Energy civilization through industrial modernity and beyond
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Three of the authors (Jensen Shearing, Skauge) are in the core group of the SANCOOP project: Transition to Sustainable Energy Systems in Emerging Economies. It is a South African Focused Comparative Project, financed by the Norwegian and South African Research councils 2014-2016. The included countries are Brazil, China, India and South Africa. This paper is based on theoretical discussions early in the project and some preliminary impressions from our interviews. Energy systems have gained new relevance. Dominated by their electricity component, energy systems were the main ingredient in forming advanced industrial-based civilizations. These energy systems are now a main actor that threatens to destroy them. The IPCC (2014) declared electrical energy production (especially coal) as the main driver of climate change. Through energy production patterns, humans are now able to destroy nature’s foundations of their civilizations; we are in the age of the Anthropocene. The paper will discuss the relation between humans and nature, as seen through energy. At the start, energy was mainly a local, even family matter, requiring skill and care. Since energy in itself is not a scarce resource, the problem of energy sources, organization and institutions comes into focus. We will discuss the perspectives and practices towards nature that came with industrialism, the new forces of governance and the resulting institutions of huge electricity grids and big power plants that resulted. The climate change challenge is one driver of change. Other drivers are cultural in nature: The century-old institutions of power production are developing problems of change and learning, but they remain powerful. Consumers start to be actors in new ways, in ordinary markets, but also as energy citizens and co-producers of energy. Technology development and structural changes point to smaller scale, flexibility and decentralization of energy production. These factors work together and create rapid development of new niches of energy production and many of them are approaching their tipping points to become major production regimes. The paper concludes with a discussion of actors forming the new system, including consumers as energy citizens and the crucial new regulatory challenges that emerge.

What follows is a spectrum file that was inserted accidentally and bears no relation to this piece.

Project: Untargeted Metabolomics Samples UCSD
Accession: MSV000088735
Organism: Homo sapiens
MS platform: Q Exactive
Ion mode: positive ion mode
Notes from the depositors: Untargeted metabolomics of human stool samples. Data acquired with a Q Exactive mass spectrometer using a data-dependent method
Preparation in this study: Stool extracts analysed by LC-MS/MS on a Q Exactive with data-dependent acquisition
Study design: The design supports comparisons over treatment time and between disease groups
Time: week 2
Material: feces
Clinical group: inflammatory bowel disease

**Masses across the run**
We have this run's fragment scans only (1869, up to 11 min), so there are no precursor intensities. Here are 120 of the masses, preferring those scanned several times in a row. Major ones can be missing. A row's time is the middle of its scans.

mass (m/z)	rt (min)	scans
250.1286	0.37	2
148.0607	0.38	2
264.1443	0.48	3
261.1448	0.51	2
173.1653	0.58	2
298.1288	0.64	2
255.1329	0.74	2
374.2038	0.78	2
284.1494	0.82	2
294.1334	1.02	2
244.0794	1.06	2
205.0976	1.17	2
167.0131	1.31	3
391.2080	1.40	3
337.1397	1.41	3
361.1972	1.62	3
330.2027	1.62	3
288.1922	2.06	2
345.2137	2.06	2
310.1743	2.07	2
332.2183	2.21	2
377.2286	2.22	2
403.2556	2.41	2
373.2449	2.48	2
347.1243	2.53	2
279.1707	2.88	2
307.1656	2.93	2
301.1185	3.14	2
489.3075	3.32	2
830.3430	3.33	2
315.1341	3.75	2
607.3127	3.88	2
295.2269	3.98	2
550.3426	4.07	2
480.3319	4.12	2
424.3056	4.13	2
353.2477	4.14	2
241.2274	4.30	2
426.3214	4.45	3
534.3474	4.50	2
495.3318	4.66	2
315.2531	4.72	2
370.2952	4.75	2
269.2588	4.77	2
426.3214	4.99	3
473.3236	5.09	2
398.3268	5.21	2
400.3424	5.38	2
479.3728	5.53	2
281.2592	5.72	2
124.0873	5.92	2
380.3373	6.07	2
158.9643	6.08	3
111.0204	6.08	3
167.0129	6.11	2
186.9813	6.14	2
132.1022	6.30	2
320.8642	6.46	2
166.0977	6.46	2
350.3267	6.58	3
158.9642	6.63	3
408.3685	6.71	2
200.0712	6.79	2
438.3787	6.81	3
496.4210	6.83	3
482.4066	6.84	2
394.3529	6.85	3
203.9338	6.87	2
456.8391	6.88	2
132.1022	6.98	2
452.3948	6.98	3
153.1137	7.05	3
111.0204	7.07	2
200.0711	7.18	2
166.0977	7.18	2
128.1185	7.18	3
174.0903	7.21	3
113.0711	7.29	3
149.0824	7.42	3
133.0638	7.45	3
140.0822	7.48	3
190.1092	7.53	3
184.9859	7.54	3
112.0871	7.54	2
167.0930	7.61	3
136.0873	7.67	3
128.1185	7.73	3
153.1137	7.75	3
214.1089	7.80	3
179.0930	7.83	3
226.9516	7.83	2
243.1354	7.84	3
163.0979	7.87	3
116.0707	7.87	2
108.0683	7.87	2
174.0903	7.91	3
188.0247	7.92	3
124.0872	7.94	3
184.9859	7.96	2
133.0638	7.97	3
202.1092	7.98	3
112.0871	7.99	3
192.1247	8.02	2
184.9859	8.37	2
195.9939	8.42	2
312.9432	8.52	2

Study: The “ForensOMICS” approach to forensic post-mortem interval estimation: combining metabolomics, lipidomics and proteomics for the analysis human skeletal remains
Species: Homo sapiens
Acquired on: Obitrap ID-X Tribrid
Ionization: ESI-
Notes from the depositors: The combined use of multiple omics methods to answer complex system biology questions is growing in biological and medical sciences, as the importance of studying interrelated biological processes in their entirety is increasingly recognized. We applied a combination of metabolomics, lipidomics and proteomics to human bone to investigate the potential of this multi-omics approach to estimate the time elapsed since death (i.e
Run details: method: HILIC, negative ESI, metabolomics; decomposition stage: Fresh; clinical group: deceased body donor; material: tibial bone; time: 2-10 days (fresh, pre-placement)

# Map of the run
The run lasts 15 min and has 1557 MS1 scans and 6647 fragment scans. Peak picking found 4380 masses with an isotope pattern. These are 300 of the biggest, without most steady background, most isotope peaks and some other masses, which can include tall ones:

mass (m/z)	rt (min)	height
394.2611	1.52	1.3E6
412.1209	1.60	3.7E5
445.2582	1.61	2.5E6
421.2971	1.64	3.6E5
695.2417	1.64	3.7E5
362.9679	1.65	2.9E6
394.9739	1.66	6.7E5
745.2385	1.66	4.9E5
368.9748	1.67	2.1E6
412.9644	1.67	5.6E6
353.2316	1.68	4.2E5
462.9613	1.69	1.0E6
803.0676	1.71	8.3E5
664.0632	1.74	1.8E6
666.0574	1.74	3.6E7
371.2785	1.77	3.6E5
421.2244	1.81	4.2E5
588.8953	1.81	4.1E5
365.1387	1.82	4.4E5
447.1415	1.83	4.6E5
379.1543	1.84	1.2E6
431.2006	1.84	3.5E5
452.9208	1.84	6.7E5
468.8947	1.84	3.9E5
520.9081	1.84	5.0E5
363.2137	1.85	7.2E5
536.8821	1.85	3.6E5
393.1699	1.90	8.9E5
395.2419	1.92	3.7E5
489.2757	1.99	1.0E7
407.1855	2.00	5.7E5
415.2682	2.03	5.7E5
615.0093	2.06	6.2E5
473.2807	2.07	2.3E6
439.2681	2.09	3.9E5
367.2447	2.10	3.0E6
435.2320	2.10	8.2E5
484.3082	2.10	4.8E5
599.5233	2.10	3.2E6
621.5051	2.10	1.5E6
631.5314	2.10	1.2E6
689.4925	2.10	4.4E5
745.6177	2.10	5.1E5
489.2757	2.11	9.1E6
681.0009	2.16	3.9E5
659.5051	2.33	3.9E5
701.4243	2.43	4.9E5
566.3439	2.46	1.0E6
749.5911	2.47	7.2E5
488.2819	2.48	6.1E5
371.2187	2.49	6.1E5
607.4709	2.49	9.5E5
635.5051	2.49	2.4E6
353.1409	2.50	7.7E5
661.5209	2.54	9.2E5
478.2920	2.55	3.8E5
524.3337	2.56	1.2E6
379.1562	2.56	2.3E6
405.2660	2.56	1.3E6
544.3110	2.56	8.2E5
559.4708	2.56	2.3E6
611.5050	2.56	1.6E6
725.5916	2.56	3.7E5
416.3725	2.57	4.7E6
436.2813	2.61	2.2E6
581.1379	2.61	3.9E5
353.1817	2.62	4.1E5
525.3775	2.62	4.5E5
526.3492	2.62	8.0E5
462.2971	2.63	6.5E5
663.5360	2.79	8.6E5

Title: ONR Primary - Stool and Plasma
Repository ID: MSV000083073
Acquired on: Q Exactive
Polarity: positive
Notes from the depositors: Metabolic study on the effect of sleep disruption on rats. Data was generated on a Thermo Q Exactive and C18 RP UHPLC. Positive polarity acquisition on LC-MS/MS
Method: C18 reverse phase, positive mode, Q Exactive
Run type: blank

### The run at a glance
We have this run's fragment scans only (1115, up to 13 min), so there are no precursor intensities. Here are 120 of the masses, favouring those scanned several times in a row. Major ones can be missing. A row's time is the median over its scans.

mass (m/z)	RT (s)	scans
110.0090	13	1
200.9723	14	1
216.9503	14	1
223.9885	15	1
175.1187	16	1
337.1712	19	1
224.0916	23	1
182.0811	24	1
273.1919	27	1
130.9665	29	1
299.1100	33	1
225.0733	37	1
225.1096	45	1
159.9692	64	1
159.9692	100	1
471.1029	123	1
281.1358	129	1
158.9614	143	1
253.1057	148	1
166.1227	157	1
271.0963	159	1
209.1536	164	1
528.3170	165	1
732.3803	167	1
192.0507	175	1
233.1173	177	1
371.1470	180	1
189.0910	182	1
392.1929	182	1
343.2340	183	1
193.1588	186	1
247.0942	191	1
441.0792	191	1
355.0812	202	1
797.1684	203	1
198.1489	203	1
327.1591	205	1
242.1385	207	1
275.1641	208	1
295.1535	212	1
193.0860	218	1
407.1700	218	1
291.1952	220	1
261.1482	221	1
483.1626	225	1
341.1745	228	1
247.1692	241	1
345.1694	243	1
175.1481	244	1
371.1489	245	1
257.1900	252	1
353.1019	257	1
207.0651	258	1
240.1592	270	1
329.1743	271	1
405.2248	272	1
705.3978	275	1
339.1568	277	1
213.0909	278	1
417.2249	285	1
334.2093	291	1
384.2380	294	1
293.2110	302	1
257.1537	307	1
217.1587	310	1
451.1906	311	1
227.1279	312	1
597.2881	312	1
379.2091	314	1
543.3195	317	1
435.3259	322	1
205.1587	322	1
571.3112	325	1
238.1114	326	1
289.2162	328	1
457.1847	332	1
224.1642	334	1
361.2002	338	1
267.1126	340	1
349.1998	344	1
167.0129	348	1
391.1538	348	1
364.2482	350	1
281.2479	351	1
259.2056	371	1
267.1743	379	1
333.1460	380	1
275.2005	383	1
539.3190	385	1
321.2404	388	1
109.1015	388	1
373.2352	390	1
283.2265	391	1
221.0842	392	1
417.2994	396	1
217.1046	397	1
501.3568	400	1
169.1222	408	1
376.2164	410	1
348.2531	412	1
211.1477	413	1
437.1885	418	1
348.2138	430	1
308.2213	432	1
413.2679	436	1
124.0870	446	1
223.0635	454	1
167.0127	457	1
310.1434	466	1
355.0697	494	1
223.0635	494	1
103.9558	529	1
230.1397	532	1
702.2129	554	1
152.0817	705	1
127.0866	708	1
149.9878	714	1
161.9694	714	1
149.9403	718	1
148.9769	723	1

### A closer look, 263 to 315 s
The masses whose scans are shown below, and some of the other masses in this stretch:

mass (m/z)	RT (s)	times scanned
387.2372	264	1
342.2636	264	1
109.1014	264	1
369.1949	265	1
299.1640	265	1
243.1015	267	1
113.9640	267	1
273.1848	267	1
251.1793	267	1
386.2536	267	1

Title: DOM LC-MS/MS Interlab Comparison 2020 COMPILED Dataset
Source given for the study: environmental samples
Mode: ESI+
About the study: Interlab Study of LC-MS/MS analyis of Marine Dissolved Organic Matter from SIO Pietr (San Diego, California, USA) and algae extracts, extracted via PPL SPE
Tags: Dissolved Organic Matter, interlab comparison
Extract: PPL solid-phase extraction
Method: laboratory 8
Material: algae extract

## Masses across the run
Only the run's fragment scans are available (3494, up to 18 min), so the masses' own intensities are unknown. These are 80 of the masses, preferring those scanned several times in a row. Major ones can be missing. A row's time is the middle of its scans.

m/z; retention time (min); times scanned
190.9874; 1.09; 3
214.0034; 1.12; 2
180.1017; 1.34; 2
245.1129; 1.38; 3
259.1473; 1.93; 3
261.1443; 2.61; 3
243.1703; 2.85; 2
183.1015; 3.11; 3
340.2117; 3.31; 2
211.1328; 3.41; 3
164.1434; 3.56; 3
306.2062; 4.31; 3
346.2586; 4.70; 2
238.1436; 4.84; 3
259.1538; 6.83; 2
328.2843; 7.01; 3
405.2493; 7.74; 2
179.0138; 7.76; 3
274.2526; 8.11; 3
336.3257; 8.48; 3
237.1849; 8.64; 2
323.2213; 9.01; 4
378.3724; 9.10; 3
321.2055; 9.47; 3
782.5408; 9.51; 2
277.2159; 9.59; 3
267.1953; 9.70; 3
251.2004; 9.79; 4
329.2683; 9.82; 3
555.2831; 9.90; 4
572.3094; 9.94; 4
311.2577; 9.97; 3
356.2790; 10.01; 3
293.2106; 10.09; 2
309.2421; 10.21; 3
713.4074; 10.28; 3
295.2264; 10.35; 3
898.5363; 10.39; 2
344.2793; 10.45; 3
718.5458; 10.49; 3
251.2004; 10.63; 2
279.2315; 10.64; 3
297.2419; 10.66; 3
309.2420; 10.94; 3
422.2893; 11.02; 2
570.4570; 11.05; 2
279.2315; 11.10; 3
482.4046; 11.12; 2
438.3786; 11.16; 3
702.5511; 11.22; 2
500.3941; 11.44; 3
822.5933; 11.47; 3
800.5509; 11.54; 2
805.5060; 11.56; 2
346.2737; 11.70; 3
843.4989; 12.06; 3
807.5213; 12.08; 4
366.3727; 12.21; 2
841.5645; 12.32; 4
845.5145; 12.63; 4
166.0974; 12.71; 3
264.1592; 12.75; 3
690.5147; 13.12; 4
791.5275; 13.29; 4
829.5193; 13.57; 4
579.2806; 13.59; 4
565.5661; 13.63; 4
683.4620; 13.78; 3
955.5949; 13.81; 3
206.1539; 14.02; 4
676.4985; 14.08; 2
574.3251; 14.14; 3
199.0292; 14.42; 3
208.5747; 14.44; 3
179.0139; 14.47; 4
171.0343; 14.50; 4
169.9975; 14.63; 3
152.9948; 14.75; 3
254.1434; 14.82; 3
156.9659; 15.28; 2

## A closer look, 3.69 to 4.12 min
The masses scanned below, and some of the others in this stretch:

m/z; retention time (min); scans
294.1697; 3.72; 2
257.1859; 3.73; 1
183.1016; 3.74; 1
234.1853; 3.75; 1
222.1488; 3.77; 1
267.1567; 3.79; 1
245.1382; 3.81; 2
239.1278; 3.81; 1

Euro-Asian Journal of Sustainable Energy Development Policy
Policy and Administration not elsewhere classified